Fears of a financial relapse were renewed this spring — as they were at this time a year ago — but the National Association of Realtors is attributing weakening home sale figures to a supply shortage. Sales of existing homes fell 1.5 percent last month to a seasonally adjusted annual rate of 4.55 million, according to NAR. The number of sales is still 9.6 percent greater than May 2011’s pace.
“The slight pullback in monthly home sales is more likely due to supply constraints rather than softening demand,” said Lawrence Yun, NAR’s chief economist. “The normal seasonal upturn in inventory did not occur this spring.”
Inventory stumbled 0.4 percent in May to 2.49 million existing homes, 6.6 months worth of supply at the current sales pace, up from 6.5 months in April, when existing sales rose 3.4 percent. The inventory has plummeted 20.4 percent in the last 12 months.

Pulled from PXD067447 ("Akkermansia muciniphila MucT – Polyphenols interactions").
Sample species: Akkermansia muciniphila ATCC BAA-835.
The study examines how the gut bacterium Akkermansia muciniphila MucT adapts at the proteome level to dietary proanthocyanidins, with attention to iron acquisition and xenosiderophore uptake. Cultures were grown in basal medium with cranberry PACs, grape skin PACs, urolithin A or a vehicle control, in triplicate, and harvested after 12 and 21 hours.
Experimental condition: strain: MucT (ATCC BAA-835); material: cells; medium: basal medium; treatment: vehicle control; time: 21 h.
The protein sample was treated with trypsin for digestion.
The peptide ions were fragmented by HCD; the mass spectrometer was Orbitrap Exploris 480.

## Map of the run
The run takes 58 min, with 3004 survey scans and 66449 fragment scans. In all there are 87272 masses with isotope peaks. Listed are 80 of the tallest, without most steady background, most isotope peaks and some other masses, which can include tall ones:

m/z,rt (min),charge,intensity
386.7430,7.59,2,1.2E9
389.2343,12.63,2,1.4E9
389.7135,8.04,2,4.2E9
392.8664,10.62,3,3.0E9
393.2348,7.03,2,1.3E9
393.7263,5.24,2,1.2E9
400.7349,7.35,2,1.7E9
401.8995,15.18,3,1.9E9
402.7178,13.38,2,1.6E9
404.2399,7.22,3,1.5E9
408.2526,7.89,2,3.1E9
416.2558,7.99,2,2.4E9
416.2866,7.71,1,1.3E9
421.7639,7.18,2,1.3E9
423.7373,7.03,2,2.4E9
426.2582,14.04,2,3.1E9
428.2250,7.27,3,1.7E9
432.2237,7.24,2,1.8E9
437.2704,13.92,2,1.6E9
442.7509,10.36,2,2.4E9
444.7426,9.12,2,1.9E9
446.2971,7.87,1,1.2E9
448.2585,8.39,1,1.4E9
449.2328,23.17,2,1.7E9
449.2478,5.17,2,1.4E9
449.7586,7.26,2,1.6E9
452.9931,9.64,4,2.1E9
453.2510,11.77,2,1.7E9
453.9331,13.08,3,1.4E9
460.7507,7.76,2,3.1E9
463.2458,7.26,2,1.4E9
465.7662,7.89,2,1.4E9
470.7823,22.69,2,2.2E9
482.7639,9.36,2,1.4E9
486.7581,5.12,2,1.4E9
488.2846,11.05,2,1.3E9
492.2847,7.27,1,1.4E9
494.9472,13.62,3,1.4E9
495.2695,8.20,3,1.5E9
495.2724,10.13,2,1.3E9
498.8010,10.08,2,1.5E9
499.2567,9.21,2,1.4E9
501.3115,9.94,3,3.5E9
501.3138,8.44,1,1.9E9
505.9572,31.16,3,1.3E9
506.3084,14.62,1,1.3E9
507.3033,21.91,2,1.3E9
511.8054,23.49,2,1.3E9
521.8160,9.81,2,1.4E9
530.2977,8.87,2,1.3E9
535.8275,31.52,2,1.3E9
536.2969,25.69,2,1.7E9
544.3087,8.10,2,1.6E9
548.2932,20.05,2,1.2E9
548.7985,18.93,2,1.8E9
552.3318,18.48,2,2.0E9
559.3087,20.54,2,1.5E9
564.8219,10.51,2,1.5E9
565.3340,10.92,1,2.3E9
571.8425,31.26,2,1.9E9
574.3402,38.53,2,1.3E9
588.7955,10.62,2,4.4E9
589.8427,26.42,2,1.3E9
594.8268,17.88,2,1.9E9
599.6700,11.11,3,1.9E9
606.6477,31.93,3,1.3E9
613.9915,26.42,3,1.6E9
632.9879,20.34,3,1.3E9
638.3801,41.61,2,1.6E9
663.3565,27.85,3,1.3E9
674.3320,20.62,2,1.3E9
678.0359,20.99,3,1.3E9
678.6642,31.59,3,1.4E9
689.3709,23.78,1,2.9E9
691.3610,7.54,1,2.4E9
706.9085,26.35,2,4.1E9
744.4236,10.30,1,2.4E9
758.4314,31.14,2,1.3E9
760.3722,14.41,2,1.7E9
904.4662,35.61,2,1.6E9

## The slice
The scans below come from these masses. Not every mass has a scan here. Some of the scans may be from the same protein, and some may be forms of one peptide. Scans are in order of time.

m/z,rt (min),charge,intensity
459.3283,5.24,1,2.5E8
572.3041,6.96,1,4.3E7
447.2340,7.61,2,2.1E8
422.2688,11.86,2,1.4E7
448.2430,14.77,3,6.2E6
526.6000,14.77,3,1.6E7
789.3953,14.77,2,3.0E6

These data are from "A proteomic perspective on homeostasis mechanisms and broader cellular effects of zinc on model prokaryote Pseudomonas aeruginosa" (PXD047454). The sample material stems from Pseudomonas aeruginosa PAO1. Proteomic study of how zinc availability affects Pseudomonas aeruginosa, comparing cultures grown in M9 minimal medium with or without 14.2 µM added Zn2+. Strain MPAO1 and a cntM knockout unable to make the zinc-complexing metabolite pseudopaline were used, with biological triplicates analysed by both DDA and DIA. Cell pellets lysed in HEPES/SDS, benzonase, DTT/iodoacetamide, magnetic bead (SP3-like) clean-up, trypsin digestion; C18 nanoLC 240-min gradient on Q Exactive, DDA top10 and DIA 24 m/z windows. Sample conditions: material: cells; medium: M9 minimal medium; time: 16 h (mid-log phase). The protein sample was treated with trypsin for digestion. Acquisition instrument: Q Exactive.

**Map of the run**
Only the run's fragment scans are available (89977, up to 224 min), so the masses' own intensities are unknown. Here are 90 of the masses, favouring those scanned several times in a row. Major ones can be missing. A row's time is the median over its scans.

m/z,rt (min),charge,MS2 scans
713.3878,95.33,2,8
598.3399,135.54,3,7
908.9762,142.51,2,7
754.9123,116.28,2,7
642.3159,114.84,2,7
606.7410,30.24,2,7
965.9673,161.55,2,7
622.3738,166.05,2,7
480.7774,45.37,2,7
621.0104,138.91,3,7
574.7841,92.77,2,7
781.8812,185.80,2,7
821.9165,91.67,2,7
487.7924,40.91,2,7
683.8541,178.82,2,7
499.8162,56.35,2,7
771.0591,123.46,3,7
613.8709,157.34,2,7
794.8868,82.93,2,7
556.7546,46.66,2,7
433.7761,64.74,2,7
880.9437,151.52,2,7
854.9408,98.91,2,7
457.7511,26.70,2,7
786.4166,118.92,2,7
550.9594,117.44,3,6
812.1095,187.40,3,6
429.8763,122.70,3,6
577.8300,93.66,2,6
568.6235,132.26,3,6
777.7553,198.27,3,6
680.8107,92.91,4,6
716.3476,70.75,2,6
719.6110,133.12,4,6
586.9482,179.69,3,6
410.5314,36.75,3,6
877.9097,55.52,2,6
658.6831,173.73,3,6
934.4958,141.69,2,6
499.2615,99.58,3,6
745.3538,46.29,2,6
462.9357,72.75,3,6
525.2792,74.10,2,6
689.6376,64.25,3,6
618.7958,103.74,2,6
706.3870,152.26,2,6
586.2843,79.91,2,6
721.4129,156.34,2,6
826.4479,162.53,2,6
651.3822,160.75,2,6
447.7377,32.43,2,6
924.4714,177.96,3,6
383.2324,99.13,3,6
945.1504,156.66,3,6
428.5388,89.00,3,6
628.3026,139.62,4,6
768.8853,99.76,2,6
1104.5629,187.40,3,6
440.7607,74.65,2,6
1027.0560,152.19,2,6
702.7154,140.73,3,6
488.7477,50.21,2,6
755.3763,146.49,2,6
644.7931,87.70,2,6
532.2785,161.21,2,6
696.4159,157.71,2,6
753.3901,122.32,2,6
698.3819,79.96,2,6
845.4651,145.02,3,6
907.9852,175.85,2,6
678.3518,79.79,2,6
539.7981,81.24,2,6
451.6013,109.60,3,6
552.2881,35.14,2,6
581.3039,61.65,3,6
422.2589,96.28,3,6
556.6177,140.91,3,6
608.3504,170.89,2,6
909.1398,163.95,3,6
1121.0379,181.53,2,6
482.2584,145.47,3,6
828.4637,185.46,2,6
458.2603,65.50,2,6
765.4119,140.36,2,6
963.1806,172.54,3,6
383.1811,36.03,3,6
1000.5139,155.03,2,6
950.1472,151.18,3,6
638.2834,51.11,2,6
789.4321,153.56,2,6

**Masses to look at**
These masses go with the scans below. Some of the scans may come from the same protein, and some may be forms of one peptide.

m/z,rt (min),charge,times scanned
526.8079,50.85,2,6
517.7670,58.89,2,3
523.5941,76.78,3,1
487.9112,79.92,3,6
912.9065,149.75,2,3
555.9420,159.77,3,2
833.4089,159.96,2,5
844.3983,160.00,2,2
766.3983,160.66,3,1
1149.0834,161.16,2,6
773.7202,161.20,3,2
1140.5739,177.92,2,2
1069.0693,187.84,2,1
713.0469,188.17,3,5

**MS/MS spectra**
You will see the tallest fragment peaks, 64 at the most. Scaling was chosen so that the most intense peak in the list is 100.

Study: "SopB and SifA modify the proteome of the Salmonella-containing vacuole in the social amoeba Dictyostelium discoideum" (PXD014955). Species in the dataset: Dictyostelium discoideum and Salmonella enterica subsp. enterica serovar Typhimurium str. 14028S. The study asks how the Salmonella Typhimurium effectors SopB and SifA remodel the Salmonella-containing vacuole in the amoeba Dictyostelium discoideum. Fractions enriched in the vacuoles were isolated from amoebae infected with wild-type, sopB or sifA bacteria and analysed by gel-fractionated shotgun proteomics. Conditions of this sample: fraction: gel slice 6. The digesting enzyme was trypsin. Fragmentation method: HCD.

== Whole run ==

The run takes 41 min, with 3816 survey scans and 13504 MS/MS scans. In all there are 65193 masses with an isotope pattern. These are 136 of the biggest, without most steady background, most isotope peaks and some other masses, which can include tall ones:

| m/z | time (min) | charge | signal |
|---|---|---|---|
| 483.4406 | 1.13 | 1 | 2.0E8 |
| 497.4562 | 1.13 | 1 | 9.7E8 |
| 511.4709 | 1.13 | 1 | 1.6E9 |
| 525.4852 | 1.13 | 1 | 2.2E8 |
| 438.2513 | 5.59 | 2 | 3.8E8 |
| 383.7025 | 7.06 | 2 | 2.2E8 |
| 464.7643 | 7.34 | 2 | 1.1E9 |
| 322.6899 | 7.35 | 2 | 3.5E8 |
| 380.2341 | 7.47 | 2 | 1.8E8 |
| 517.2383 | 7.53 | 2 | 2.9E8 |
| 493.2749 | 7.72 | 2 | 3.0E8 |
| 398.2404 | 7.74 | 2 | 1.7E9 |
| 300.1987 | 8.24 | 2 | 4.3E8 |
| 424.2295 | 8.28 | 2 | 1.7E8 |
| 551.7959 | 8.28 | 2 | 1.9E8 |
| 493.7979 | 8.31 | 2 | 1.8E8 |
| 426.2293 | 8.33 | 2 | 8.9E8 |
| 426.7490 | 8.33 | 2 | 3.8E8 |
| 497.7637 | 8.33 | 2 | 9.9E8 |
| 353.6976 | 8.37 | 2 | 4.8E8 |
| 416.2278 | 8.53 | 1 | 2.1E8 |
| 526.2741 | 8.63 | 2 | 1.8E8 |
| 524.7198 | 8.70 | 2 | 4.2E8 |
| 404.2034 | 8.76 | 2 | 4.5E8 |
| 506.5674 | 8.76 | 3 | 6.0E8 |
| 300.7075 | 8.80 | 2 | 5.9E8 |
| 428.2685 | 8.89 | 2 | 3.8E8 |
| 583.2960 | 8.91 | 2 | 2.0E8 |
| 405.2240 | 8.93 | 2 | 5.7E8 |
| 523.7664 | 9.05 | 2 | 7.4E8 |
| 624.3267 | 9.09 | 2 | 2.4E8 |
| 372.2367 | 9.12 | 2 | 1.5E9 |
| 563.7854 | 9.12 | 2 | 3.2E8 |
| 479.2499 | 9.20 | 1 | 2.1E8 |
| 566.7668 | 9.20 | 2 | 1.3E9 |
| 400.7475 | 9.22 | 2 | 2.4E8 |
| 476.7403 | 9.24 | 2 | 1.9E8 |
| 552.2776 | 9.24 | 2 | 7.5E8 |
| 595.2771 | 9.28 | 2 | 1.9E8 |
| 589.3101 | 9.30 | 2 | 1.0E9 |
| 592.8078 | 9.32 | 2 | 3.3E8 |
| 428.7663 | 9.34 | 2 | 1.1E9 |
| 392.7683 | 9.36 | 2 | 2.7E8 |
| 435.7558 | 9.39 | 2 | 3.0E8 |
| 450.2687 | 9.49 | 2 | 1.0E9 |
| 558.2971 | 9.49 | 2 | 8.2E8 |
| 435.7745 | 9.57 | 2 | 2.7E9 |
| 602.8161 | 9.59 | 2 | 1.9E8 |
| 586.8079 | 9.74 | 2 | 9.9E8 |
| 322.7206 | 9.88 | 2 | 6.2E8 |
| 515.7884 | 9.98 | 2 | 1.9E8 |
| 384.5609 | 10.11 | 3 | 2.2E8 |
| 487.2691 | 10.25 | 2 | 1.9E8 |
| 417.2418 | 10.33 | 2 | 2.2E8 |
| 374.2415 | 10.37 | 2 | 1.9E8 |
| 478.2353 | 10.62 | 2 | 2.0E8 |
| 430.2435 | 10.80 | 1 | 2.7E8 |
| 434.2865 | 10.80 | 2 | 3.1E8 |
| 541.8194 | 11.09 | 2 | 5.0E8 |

NAR also expressed optimism in rising prices and the continued ascent, on an annual basis, of home sales. The median price for an existing home was $182,600, up 7.9 percent over last May, and home sales have risen over the prior-year month in each of the last 11 reports.
“The recovery is occurring despite excessively tight credit conditions and higher downpayment requirements, which are negating the impact of record high affordability conditions,” Yun noted.
Though NAR’s data is closely watched by the financial industry, it’s been widely panned and the association admitted late last year it had to revise years worth of data due to errors in its analysis. — Adam Fusfeld